February 20, 2009

Minorities and the Labor Market in the Recession by the Numbers

By Amanda Logan

WASHINGTON — The economy shed 598,000 jobs in January alone, and the nation’s unemployment rate reached 7.6 percent for the first time in more than 16 years. Since the beginning of the recession in December 2007, the economy has lost a staggering 3.6 million jobs—1.8 million in just the last three months—while the unemployment rate has jumped 2.7 percentage points. Even before the recession struck, minorities faced a more precarious economic situation than whites, especially in the labor market. Naow, 13 months into the downturn, it is clear that they have been hit hard.

The following numbers* highlight the dramatic losses in employment that have battered Hispanics, African Americans, and whites since the recession began. The grim reality underscores the need for the economic recovery package that Congress and the president enacted yesterday.

The unemployment rate has steadily risen for all groups.

· 9.7 percent: The unemployment rate for Hispanics in January 2009, an increase of 3.5 percentage points from December 2007 and the highest level since 1995.

· 12.6 percent: The unemployment rate for African Americans in January 2009, an increase of 3.7 percentage points since December 2007 and the highest level since 1994.

· 6.9 percent: The unemployment rate for whites, an increase of 2.5 percentage points since December 2007 and the highest level since 1983.

· 57.1 percent: The increase in the number of unemployed Hispanic workers between December 2007 and January 2009. In January 2009, 2.1 million Hispanics were unemployed in the United States.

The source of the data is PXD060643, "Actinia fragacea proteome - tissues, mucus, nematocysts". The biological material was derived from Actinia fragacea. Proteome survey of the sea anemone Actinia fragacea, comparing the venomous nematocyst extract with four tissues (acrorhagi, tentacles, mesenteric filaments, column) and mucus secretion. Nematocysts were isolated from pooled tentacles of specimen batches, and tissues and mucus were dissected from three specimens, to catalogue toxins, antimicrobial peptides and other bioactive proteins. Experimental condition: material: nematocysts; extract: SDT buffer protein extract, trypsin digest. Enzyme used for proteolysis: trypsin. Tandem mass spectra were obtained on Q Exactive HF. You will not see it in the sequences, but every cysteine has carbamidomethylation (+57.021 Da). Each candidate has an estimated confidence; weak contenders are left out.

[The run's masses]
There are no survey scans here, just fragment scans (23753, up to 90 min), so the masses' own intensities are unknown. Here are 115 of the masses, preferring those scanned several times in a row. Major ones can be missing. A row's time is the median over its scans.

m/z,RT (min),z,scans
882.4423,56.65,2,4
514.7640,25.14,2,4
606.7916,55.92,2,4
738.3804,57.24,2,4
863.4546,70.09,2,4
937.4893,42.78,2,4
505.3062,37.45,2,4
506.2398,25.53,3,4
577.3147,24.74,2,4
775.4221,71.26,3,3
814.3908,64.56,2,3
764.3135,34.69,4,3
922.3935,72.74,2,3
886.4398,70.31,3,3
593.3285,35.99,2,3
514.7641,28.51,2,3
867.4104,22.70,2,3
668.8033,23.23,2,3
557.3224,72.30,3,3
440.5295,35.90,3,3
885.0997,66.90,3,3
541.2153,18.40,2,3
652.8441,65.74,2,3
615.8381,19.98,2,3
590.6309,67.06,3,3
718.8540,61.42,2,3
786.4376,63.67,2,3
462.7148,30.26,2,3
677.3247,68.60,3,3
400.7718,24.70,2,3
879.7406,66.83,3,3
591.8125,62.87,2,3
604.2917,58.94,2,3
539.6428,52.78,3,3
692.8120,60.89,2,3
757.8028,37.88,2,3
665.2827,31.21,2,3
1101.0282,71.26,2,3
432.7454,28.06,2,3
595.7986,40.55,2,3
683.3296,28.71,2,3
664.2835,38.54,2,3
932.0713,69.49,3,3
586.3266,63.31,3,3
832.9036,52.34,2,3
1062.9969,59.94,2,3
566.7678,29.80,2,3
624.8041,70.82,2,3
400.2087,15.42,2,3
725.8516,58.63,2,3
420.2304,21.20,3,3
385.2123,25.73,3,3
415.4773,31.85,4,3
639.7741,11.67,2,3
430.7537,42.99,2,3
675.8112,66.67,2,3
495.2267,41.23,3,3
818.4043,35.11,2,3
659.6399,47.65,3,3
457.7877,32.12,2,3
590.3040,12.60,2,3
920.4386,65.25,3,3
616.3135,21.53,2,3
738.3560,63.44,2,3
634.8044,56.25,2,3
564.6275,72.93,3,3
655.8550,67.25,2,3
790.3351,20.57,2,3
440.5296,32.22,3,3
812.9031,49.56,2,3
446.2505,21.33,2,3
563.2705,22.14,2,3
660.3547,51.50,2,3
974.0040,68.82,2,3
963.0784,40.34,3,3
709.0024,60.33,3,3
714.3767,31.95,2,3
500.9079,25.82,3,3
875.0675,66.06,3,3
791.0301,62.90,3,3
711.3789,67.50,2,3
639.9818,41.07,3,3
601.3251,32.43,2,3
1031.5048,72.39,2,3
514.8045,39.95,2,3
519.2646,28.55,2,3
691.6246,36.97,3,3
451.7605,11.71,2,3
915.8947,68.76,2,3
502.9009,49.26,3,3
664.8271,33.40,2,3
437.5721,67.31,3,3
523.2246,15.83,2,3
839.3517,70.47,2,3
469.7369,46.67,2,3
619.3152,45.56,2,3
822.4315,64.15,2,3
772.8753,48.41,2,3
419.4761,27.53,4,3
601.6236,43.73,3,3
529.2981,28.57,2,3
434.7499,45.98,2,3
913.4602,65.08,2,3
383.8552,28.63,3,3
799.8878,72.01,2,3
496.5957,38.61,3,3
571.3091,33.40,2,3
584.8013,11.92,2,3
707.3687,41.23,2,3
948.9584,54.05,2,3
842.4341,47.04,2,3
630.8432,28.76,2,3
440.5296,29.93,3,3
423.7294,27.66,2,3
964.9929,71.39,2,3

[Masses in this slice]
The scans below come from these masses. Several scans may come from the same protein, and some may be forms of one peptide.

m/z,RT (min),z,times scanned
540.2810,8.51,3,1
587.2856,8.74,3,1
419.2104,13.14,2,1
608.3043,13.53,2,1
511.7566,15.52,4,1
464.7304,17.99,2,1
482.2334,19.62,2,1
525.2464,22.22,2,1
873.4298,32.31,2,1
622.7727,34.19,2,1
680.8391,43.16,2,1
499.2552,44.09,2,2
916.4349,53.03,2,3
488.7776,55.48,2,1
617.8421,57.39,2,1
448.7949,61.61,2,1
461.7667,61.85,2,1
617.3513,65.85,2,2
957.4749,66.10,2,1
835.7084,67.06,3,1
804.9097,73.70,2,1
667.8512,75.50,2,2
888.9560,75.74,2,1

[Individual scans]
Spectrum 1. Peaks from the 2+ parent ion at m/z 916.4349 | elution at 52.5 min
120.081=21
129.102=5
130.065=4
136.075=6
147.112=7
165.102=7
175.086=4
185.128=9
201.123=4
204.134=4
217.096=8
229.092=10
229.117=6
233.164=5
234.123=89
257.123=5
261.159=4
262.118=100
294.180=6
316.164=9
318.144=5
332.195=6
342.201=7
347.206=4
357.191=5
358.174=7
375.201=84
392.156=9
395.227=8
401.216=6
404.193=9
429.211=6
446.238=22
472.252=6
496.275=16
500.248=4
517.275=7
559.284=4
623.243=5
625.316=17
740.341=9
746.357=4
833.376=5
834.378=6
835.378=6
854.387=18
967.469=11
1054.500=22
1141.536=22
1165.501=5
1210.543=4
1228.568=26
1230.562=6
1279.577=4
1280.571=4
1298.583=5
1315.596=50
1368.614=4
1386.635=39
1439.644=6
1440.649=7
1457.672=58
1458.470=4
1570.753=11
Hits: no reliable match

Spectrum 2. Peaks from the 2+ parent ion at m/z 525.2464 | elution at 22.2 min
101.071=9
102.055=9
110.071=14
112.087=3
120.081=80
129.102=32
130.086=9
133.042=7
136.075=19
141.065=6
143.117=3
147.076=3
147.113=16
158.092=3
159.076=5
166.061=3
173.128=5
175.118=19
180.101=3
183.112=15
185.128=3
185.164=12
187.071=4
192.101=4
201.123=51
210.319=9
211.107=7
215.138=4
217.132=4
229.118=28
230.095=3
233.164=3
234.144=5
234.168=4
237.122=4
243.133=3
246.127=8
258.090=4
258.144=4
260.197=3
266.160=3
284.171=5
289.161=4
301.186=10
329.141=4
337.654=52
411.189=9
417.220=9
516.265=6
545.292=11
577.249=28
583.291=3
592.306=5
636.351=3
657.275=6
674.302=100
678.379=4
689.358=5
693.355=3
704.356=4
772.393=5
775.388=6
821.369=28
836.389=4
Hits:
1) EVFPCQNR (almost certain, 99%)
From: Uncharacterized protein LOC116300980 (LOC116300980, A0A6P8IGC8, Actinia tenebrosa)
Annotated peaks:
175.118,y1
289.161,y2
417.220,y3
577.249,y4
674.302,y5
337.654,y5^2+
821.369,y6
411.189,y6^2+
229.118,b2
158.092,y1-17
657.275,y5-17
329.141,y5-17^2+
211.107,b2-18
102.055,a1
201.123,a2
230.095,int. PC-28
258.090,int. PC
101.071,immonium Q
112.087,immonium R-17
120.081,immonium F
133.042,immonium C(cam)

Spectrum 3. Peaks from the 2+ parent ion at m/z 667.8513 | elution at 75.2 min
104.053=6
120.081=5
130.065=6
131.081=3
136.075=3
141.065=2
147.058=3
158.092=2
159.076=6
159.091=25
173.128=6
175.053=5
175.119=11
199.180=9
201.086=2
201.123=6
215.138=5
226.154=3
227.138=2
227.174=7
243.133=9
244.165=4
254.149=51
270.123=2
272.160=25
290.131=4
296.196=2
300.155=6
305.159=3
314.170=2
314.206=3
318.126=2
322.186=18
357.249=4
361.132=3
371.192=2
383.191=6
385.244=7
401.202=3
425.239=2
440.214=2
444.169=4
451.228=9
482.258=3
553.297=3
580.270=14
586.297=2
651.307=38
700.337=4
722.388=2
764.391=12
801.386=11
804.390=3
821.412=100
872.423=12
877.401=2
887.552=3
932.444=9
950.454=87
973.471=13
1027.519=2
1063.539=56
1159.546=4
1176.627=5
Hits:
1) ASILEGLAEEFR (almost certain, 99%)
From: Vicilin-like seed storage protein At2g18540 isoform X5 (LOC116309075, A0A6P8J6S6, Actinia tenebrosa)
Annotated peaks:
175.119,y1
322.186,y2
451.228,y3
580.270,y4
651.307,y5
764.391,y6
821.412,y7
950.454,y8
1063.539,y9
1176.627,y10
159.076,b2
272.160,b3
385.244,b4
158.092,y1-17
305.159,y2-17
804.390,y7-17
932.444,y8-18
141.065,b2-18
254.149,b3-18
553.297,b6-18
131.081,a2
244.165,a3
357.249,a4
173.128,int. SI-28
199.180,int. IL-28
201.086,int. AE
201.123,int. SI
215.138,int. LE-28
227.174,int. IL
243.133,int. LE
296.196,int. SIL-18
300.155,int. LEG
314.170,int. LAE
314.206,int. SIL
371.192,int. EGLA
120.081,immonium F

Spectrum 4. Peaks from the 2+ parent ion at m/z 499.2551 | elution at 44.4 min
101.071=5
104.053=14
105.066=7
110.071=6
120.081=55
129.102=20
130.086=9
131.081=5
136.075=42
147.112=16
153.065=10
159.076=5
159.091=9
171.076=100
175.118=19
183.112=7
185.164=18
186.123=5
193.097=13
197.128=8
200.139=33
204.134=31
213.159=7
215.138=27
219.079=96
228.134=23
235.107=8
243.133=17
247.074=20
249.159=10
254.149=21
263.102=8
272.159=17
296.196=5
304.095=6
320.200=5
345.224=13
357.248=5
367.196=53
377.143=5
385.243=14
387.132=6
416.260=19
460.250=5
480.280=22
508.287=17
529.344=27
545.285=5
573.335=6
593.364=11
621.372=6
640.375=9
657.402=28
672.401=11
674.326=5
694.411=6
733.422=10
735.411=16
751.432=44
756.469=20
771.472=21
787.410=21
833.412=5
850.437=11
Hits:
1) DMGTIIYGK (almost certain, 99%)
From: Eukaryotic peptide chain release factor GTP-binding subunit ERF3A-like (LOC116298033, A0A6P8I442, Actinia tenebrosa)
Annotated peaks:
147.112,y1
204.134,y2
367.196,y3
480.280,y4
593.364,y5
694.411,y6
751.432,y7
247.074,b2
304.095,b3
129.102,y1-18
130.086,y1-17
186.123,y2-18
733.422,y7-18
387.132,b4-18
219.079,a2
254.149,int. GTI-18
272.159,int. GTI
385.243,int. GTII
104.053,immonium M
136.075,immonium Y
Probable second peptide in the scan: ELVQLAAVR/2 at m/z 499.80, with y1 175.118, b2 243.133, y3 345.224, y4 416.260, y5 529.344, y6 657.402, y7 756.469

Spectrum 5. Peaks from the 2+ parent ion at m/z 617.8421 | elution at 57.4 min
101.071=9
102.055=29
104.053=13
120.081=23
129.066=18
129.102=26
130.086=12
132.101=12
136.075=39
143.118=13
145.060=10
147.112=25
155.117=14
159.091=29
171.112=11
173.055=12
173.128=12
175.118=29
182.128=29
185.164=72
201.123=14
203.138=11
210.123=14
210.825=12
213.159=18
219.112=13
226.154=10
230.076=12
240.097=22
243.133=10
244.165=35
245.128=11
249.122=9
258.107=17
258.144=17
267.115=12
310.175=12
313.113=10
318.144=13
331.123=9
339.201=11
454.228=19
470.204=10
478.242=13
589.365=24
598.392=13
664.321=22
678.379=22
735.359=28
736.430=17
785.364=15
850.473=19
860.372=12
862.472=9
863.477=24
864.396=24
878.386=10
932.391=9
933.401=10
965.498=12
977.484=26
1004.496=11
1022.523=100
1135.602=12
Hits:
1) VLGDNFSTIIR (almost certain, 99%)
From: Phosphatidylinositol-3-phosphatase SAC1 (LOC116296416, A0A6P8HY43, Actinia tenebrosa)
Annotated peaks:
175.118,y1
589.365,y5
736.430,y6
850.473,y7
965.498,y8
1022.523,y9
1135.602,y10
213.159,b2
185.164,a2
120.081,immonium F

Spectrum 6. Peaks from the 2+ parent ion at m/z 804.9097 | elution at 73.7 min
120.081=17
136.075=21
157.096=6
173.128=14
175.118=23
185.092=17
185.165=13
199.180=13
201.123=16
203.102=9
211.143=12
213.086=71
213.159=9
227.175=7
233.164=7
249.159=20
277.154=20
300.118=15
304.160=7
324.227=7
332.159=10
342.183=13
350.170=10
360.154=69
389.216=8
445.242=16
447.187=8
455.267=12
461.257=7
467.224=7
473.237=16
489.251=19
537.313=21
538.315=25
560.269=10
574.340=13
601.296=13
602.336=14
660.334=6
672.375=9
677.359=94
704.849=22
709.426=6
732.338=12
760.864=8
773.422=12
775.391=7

· 43.8 percent: The increase in the number of unemployed African Americans from December 2007 to January 2009. In January 2009, 2.2 million African Americans were unemployed.

· 58.0 percent: The increase in the number of unemployed whites between December 2007 and January 2009. In January 2009, there were 8.6 million unemployed whites in America.

The share of the population that has a job has fallen to levels not seen in more than a decade.

· 61.1 percent: The share of the Hispanic population that was employed in January 2009, 3.2 percentage points lower than in December 2007 and the lowest level since 1996.

· 55.4 percent: The share of the African-American population that had a job in January 2009, 2.4 percentage points lower than in December 2007 and the lowest level since 1994.

· 61.3 percent: The share of the white population that had a job in January 2009, 2.1 percentage points lower than in December 2007 and the lowest level since 1986.

Large earnings gaps persist between whites and minorities.

· $535: The usual median weekly earnings of Hispanic workers in the fourth quarter of 2008 (in 2008 dollars)—$207.20 less than white workers’ usual median weekly earnings during the same period.

· $593: The usual median weekly earnings of African American workers in the fourth quarter of 2008 (in 2008 dollars)—$148.57 less than white workers’ usual median weekly earnings during the same period.

· $748: The usual median weekly earnings of white workers in the fourth quarter of 2008 (in 2008 dollars).

The recovery and investment bill that President Barack Obama signed into law yesterday will help the U.S. economy avert a continuation of the recent downward spiral. An important part of stimulating the economy is stopping the massive job losses and spurring new job growth.

It may be many months before the labor market and overall economy begin to feel “on track” again for America’s families. With the right policies in place—those that encourage the growth of good jobs with higher wages and better benefits and lay the foundation for long-term, broadly shared economic growth—minority workers can begin to strengthen their financial security and see their labor market experience improve.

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